By now, you've probably heard a dozen different ways to put your baby to bed: Rock her, don't rock her; let her cry, don't let her cry; put her in your bed, don't put her in your bed. Yet you're still desperately seeking sleep. Congratulations — you've learned the first, most golden rule of parenting: There's no one right way to do anything. (Of course, if you could get some sleep, that would be a lot easier to see.) Hitting upon the right bedtime style for you and your child is one part instinct, two parts personality (yours and your baby's), and four parts practice. We've put together five options, all of which can be tweaked to suit your situation. If you discover that the two of you don't fit neatly into any single category at the moment, go for a mix-and-match approach. Read on, and soon you'll both be dreamin' on.
The Drowsy Tuck-In approach
Is your baby the classic "easy" kind, who immediately knew how to latch on, burp, and pass gas comfortably? Do you prefer order and predictability in your life? Then you're both good candidates for what the experts consider the ideal approach to bedtime: the drowsy tuck-in.
How it works: As soon as you can see your way through the newborn haze, try to establish a routine that lets your baby know bedtime is drawing near: Give her a bath or massage, feed her until she's drowsy, then tuck her into her crib. If you're lucky, she'll nod off in a few minutes or so. "All babies have an internal timing system, and if you synchronize your soothing efforts, you may never have to let your baby cry," says Chicago pediatrician and sleep researcher Marc Weissbluth, M.D., author of Healthy Sleep Habits, Happy Child. "Newborns can't tolerate more than one or two hours of being awake, so be respectful of that as soon as you bring your baby home from the hospital."
Dr. Weissbluth suggests spending the early weeks doing all the soothing you want to help initiate sleep and keeping visitors to a minimum to avoid overstimulation. By 6 weeks of age you should see a longer sleep period emerge at night — about four hours. At 3 months, many babies will go to sleep as early as 6 or 7 p.m. and rise for the day (so to speak) around 6 or 7 a.m. Some may be "sleeping through the night" (defined as a five-hour stretch), but others will continue to wake every three or four hours for feedings. During the day you'll probably notice a consistent morning nap at about 9 a.m., and your baby may be ready to nap again every two hours or so. As awake periods gradually stretch out to about three hours at a time, a consistent afternoon nap will emerge as well. Most babies then stick with the two naps-morning and afternoon — for quite a long time; some even squeeze in a third short nap between the afternoon and bedtime (in which case they'll go to bed a bit later).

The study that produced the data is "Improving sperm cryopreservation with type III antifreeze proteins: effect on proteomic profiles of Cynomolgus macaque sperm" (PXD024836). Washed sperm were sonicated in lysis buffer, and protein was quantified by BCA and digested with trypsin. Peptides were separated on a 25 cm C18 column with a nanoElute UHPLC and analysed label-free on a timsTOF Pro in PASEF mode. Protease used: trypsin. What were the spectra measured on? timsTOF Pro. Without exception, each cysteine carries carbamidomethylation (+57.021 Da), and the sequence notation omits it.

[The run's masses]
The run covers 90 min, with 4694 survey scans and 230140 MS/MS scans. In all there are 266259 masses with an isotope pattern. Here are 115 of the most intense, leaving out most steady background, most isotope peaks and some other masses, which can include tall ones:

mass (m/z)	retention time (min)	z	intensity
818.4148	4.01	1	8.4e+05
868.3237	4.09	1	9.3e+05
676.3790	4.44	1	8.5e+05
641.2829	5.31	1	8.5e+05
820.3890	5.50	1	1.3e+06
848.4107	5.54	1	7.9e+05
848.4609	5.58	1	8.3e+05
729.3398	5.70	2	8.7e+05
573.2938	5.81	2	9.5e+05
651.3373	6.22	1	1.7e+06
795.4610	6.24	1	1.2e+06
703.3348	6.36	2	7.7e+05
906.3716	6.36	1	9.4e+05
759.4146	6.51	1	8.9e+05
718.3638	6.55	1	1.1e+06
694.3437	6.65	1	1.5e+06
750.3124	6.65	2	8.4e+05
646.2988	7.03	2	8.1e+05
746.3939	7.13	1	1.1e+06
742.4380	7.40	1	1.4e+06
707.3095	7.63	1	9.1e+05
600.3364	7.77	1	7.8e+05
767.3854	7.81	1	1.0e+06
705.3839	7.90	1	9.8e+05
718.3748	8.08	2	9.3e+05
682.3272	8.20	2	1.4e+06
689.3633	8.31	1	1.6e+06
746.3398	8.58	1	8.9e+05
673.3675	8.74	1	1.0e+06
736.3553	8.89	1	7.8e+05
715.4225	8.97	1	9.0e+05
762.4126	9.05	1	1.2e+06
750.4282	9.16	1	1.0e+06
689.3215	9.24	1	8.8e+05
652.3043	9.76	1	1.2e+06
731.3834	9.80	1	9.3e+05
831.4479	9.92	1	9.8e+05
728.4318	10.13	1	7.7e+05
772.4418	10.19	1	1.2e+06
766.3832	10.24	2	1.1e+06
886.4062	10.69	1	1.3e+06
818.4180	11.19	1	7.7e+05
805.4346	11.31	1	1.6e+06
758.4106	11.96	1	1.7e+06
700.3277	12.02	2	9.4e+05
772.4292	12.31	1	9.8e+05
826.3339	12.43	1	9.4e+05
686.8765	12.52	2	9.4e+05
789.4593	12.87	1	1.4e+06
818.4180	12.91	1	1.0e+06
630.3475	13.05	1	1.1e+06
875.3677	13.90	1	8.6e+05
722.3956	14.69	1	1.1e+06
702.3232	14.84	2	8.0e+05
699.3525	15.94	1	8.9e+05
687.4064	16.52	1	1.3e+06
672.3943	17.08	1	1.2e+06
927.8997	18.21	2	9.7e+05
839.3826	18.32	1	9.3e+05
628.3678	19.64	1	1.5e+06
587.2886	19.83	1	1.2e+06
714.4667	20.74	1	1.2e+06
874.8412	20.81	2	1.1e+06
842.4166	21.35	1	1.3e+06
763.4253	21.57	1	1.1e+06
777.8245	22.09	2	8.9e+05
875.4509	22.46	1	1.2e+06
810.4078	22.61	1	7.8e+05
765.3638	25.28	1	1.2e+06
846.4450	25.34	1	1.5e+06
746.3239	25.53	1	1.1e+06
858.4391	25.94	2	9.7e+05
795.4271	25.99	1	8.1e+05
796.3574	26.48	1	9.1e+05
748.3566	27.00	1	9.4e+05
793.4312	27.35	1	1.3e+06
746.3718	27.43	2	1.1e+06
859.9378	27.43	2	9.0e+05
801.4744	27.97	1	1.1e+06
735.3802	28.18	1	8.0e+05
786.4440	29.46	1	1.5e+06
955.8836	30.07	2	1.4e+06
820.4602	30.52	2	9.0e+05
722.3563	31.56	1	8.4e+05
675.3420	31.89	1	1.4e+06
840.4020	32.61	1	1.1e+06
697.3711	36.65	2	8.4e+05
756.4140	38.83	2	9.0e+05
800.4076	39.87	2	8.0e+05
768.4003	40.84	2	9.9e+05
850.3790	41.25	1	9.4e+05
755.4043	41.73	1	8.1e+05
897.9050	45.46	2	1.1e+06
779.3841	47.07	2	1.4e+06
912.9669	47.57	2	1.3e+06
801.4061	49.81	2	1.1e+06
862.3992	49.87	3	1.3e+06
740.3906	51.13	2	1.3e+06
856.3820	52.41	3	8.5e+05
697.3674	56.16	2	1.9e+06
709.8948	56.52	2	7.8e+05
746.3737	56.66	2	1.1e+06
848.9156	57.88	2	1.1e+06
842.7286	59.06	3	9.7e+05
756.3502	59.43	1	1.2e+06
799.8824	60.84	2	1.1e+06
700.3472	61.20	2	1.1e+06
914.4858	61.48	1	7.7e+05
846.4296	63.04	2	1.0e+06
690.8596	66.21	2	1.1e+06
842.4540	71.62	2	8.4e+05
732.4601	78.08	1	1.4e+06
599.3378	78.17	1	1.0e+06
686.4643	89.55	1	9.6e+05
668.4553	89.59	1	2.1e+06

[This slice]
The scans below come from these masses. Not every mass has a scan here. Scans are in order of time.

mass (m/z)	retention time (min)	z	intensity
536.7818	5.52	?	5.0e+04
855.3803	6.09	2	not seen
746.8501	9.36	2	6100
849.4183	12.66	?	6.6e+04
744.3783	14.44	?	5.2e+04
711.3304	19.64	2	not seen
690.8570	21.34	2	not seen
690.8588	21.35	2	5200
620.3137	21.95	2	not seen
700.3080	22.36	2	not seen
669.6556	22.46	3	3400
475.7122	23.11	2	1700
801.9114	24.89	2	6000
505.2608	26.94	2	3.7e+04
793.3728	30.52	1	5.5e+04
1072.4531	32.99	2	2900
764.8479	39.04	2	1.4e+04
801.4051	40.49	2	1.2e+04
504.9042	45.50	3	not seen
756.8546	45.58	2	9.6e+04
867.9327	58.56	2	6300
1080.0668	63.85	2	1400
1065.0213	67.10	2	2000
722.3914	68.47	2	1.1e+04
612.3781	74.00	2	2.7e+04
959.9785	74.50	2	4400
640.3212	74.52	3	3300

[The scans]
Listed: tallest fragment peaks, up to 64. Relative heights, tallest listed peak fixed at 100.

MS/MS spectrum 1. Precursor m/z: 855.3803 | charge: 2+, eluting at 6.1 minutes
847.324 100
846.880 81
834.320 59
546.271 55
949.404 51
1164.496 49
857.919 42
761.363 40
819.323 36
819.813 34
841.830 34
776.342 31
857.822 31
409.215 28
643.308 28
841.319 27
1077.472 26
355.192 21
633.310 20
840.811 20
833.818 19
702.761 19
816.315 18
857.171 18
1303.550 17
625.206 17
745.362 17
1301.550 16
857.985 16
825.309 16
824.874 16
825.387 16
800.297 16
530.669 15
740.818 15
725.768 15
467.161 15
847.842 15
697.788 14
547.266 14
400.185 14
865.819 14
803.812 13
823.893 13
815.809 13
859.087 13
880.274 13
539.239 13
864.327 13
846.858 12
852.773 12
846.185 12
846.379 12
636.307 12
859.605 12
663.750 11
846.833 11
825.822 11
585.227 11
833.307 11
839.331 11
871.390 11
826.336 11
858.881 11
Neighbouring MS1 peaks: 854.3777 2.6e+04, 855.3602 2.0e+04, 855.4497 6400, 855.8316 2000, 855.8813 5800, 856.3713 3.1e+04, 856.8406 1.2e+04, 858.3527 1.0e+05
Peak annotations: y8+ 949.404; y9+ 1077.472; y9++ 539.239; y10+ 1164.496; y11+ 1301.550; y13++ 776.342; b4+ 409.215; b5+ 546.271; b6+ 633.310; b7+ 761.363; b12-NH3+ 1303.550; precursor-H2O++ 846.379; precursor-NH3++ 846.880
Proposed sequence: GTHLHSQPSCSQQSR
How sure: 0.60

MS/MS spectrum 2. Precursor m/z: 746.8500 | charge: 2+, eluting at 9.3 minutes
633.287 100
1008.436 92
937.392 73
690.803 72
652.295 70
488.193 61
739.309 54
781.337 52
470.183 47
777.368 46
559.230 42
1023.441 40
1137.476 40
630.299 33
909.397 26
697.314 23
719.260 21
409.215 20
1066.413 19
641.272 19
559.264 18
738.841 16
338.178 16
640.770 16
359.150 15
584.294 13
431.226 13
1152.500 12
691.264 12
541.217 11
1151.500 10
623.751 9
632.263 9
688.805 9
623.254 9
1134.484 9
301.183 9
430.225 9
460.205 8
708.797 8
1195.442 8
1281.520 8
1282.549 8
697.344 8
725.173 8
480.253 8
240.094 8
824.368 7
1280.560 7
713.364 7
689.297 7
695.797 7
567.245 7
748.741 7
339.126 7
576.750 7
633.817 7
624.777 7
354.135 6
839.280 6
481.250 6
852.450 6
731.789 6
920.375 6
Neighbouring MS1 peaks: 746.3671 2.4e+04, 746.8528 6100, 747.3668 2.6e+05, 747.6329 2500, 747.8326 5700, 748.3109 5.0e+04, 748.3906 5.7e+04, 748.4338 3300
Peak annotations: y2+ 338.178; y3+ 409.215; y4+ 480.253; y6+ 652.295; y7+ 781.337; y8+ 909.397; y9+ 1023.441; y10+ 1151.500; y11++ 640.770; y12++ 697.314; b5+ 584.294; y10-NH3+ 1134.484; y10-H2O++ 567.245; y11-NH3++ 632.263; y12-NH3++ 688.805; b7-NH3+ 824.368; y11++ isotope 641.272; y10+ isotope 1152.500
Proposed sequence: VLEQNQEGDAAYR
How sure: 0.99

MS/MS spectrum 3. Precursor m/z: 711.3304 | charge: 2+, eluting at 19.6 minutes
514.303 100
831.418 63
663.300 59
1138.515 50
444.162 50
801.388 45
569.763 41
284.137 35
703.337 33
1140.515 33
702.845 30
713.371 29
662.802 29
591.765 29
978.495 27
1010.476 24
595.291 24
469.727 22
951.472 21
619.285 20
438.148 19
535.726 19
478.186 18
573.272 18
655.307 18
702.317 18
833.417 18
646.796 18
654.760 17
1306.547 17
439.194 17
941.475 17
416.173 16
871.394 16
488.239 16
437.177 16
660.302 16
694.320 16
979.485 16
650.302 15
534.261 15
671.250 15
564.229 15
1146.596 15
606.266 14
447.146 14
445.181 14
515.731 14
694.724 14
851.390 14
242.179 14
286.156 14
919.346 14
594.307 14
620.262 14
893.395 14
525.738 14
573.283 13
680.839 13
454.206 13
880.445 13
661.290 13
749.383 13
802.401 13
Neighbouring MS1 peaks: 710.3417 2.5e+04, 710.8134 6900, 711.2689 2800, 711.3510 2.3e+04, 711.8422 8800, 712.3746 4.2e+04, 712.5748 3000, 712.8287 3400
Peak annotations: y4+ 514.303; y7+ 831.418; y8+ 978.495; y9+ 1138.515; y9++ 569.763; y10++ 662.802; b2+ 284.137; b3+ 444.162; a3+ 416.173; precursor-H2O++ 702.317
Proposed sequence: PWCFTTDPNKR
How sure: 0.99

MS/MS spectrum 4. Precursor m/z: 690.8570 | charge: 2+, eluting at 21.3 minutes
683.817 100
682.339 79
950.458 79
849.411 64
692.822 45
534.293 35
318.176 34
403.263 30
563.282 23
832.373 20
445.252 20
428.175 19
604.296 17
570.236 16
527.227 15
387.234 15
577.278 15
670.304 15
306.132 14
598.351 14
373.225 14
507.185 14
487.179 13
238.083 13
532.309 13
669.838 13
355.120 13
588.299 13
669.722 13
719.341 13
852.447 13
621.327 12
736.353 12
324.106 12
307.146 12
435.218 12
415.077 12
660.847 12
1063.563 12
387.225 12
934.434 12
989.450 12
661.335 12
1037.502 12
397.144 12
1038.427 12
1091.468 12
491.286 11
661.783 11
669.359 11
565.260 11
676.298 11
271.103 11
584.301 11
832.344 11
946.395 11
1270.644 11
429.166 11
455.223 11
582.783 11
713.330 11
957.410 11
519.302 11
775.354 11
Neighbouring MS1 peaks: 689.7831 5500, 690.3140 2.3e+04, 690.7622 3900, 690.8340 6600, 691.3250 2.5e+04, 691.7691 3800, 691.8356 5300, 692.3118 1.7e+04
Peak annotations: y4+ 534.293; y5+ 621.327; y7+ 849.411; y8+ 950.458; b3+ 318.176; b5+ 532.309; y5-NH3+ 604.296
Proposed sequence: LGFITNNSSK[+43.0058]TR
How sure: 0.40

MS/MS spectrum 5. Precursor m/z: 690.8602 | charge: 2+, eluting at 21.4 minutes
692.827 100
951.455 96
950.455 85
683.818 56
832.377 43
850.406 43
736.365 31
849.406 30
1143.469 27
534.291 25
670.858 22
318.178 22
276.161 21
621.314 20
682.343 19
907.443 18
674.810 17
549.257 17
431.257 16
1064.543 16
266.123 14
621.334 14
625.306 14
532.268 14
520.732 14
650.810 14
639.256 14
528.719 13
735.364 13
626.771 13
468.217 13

Stephanie Wood is a Babytalk contributing editor.
The He'll-Get-It-When-He's-Ready approach
If you're a very patient sort and don't have one of those infants who eat, sleep, and poop on schedule (okay, maybe he's even downright challenging), you may be content with taking this more laid-back attitude to bedtime. The continued sleep deprivation is tough, but you may feel that letting your baby cry is worse still. Plenty of us feel that way, or have babies who are just too sensitive to soothe themselves.
How it works: This method is the polar opposite of the drowsy tuck-in because the control is left up to the baby instead of you. If your child prefers rocking, you rock. If he prefers sucking, you nurse or rely on a stash of pacifiers. Let's be frank: Not many sleep experts will endorse this laissez-faire approach. Yet many parents follow it. Some get lucky eventually, but it may take quite a while — possibly past your baby's first birthday — before you can reclaim your nights. "Sometimes a baby will naturally let the parent know he's done with rocking or whatever crutch you've been using, but more often the consequence will be that it becomes tougher to break a habit the longer it has gone on," says Shoshana Bennett, Ph.D., a San Francisco psychologist and the president of Postpartum Support International. "Still, I tell parents that whatever you feel you must do now is fine. What we do when our babies are young doesn't set them up for life."
"The choice is up to you," agrees Dr. Weissbluth. "What matters is that you respect the individuality of the child." In other words, if you feel your baby needs the extra reassurance of having you there, go for it. Often, when these babies are ready, they have no trouble falling asleep on their own, and you can feel good that you held your child's hand along the way.
The Co-Sleeping approach
If you like following attachment parenting, a style of child rearing that involves lots of physical bonding (breastfeeding, baby wearing, etc.), you may love the close connection of sleeping together. A baby who is fussy and demanding, or shy and introverted, can really thrive on this intimacy and immediate meeting of his needs. (Conversely, a very active, intense child might feel stifled.)